Towards specifications of robustness - the things that programs do _not_ do

Programs are considered to be robust, if they behave “well” in all possible usage scenarios, whether intended or not. To help develop robust programs several programming language features and programming patterns have been proposed: constants, private members, encapsulation, capabilities, ownership, proxies, membranes etc. All these are powerful mechanisms which support the development of robust code.

However, these mechanisms do not address the question as to what specific guarantees we want the particular robust code to make. How do we express, eg, that a DOM-tree protected by a wrapper will not be modified beyond the part allowed by the wrapper, or that money will not disappear from a multiowner-account unless one of the account holders withdrew their money? Traditional program specifications, based on pre- and post- conditions do not address robustness either.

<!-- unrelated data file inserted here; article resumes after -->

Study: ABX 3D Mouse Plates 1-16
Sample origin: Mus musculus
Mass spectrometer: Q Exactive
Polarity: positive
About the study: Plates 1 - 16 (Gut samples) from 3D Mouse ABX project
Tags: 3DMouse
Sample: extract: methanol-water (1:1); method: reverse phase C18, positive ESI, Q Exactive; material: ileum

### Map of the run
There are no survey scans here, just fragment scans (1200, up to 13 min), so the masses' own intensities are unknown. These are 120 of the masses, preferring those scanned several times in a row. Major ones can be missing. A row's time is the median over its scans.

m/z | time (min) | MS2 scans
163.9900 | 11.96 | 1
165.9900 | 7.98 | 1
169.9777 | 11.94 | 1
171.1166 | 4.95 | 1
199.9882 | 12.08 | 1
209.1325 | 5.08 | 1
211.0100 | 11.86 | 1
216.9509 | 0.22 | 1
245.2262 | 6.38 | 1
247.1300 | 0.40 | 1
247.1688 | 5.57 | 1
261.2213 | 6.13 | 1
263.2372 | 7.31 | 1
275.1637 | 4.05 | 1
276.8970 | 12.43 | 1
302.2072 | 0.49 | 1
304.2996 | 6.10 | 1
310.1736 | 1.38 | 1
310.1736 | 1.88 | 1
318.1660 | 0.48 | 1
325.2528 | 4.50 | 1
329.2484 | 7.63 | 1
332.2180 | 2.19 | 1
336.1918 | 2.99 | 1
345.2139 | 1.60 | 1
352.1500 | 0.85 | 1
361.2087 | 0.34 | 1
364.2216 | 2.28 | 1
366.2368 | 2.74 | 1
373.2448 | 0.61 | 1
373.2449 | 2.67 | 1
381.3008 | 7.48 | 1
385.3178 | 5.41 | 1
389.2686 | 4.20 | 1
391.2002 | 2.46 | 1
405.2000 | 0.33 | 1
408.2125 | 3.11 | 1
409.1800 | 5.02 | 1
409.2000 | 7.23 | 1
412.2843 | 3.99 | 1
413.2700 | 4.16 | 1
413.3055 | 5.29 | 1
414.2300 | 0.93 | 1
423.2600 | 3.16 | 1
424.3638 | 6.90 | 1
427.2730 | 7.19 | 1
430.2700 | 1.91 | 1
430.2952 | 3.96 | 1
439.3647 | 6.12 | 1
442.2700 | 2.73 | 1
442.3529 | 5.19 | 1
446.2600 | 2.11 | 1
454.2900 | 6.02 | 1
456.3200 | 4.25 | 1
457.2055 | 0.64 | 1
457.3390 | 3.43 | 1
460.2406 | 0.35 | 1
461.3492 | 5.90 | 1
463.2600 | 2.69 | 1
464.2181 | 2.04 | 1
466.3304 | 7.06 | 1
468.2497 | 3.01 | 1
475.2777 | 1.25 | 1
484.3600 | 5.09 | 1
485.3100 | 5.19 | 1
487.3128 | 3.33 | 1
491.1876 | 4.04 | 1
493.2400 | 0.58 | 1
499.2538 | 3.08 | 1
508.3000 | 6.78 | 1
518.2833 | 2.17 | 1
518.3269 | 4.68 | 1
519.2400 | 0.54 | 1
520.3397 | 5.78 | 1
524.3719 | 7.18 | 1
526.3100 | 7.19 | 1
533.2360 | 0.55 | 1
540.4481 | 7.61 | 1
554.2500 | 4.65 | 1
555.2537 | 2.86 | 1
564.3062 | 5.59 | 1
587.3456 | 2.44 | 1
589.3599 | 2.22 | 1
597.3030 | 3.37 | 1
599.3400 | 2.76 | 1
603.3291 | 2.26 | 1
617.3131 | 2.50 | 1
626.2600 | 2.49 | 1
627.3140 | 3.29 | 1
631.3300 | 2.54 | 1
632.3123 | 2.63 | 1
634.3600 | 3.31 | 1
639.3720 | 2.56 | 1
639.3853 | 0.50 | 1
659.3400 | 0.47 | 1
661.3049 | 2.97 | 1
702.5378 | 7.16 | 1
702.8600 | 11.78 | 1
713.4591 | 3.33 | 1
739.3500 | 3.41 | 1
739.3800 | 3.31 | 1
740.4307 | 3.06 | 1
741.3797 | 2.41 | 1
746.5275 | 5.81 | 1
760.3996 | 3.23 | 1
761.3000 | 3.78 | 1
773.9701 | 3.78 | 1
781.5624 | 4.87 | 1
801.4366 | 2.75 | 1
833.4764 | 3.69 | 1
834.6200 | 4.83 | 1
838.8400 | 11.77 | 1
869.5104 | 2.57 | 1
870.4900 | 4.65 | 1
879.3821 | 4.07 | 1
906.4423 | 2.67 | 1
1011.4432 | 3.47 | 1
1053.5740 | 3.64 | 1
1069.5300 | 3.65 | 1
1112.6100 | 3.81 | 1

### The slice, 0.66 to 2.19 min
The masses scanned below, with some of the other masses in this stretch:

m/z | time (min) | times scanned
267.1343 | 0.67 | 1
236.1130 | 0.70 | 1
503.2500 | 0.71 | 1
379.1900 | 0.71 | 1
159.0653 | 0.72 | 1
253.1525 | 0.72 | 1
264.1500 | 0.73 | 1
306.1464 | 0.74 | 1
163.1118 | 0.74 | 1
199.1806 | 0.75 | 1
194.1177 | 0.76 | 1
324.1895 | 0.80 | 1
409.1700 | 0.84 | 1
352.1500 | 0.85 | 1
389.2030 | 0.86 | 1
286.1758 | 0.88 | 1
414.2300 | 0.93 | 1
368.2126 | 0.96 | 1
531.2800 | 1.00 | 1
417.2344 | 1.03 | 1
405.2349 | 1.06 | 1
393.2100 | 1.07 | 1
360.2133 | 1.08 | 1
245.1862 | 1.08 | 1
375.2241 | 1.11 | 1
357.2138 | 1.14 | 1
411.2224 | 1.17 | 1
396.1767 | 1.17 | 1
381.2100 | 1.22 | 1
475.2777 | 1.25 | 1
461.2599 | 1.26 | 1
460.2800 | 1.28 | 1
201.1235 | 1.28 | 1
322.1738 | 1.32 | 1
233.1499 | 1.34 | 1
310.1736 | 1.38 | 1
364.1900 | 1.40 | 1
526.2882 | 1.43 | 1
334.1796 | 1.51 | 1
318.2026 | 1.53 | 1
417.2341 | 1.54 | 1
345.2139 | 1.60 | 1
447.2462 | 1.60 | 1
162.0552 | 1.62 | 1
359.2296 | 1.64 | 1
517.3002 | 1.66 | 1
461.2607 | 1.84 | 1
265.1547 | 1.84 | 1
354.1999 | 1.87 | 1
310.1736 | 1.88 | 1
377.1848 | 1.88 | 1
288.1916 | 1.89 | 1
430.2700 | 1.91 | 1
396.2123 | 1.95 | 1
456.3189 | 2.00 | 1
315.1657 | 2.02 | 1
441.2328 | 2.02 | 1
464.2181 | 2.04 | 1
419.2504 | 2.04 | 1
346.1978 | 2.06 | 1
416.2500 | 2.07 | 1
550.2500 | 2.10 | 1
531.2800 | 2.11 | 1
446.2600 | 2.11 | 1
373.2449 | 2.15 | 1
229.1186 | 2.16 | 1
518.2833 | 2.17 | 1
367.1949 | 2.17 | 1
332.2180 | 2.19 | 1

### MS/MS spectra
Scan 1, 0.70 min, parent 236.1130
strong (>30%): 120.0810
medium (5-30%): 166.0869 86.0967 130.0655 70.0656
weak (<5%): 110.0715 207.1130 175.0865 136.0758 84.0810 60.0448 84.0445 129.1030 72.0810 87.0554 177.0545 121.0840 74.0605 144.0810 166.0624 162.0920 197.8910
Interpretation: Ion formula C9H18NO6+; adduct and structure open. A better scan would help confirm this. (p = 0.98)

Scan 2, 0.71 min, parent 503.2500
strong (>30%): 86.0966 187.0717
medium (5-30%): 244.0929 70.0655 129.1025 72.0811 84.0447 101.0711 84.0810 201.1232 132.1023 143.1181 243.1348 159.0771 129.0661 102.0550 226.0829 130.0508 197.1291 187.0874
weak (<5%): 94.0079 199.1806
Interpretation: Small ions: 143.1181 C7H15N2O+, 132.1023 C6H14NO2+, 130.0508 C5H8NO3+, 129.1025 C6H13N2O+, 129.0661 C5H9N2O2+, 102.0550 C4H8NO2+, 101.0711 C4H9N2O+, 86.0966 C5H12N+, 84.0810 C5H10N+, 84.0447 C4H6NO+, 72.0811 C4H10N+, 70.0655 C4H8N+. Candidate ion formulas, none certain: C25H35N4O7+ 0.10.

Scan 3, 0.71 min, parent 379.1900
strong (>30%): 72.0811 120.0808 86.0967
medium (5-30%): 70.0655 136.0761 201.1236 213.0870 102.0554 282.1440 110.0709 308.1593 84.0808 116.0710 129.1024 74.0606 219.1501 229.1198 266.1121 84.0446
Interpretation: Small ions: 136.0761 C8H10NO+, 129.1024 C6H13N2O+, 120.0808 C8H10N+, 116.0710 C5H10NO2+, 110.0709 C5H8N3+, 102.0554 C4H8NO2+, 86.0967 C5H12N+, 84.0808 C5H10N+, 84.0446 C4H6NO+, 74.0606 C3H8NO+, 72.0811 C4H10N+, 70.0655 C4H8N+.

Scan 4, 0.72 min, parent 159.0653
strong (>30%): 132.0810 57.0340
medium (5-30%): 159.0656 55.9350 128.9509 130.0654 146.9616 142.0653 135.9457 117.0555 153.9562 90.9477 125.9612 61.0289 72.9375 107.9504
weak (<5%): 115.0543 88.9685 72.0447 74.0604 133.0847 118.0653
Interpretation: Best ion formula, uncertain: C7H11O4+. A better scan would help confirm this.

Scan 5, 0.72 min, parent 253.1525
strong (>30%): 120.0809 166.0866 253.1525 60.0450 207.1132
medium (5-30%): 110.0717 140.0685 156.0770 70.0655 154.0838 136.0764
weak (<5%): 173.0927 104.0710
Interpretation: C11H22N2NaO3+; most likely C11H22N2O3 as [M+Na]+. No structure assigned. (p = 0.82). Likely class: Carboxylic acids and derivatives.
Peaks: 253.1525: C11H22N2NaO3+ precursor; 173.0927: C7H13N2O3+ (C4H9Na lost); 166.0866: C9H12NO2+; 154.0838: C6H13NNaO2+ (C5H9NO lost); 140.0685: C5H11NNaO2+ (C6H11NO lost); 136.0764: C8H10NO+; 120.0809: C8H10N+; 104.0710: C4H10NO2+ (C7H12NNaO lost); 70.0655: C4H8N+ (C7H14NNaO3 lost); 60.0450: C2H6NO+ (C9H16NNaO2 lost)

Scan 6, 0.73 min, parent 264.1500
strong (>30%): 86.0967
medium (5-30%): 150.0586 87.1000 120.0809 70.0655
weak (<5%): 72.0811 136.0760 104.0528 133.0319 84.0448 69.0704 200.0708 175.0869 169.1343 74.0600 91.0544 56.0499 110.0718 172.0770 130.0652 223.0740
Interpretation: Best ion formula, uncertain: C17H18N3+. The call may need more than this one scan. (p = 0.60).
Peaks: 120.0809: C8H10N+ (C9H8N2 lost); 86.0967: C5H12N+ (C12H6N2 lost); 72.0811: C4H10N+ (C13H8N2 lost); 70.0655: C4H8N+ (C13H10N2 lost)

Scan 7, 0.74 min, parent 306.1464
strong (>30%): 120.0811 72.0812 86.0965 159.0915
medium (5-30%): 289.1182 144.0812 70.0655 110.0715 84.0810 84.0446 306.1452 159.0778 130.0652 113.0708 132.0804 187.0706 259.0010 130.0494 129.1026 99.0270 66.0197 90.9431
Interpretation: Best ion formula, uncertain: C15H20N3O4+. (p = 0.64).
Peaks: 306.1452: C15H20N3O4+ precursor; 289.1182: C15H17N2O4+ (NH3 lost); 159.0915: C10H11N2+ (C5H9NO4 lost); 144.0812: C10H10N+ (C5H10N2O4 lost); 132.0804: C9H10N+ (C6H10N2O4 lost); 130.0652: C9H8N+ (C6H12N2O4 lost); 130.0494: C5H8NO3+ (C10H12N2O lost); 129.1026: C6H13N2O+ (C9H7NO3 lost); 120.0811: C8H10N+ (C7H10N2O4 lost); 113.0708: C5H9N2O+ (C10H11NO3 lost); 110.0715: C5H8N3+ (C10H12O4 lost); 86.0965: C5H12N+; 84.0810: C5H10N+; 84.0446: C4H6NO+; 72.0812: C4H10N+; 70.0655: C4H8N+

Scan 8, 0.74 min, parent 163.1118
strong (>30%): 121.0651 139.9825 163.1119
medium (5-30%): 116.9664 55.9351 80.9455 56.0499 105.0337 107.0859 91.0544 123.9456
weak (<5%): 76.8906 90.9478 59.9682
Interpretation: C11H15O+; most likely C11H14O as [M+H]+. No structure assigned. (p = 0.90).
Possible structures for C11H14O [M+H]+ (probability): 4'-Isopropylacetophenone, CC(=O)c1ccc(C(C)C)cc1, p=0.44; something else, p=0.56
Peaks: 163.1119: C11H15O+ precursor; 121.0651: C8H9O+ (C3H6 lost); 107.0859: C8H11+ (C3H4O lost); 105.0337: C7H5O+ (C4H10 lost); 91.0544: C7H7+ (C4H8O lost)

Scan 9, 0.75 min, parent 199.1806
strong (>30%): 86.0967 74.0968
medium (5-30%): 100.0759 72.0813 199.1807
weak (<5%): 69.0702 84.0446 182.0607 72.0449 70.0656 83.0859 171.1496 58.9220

In this talk we will claim that robustness is about guaranteeing that certain thing will not happen – as opposed to functional specifications which are about what will happen. We will introduce "holistic specifications", an extension of traditional program specifications that support the expression of robustness properties through a logic with spatial and temporal features. We will show how holistic specifications can be used to specify robustness concerns in a number of popular program patterns from object-capabilities and smart contracts: the membrane, Mint-and-Purse, DOM-wrappers, the DAO, and ERC-20. We will show how to reason about the preservation of non-trivial properties concerning our data when it comes into contact with unknown, or adversarial code.


To discuss what _is_ robustness, and how to specify robustness aspects of programs.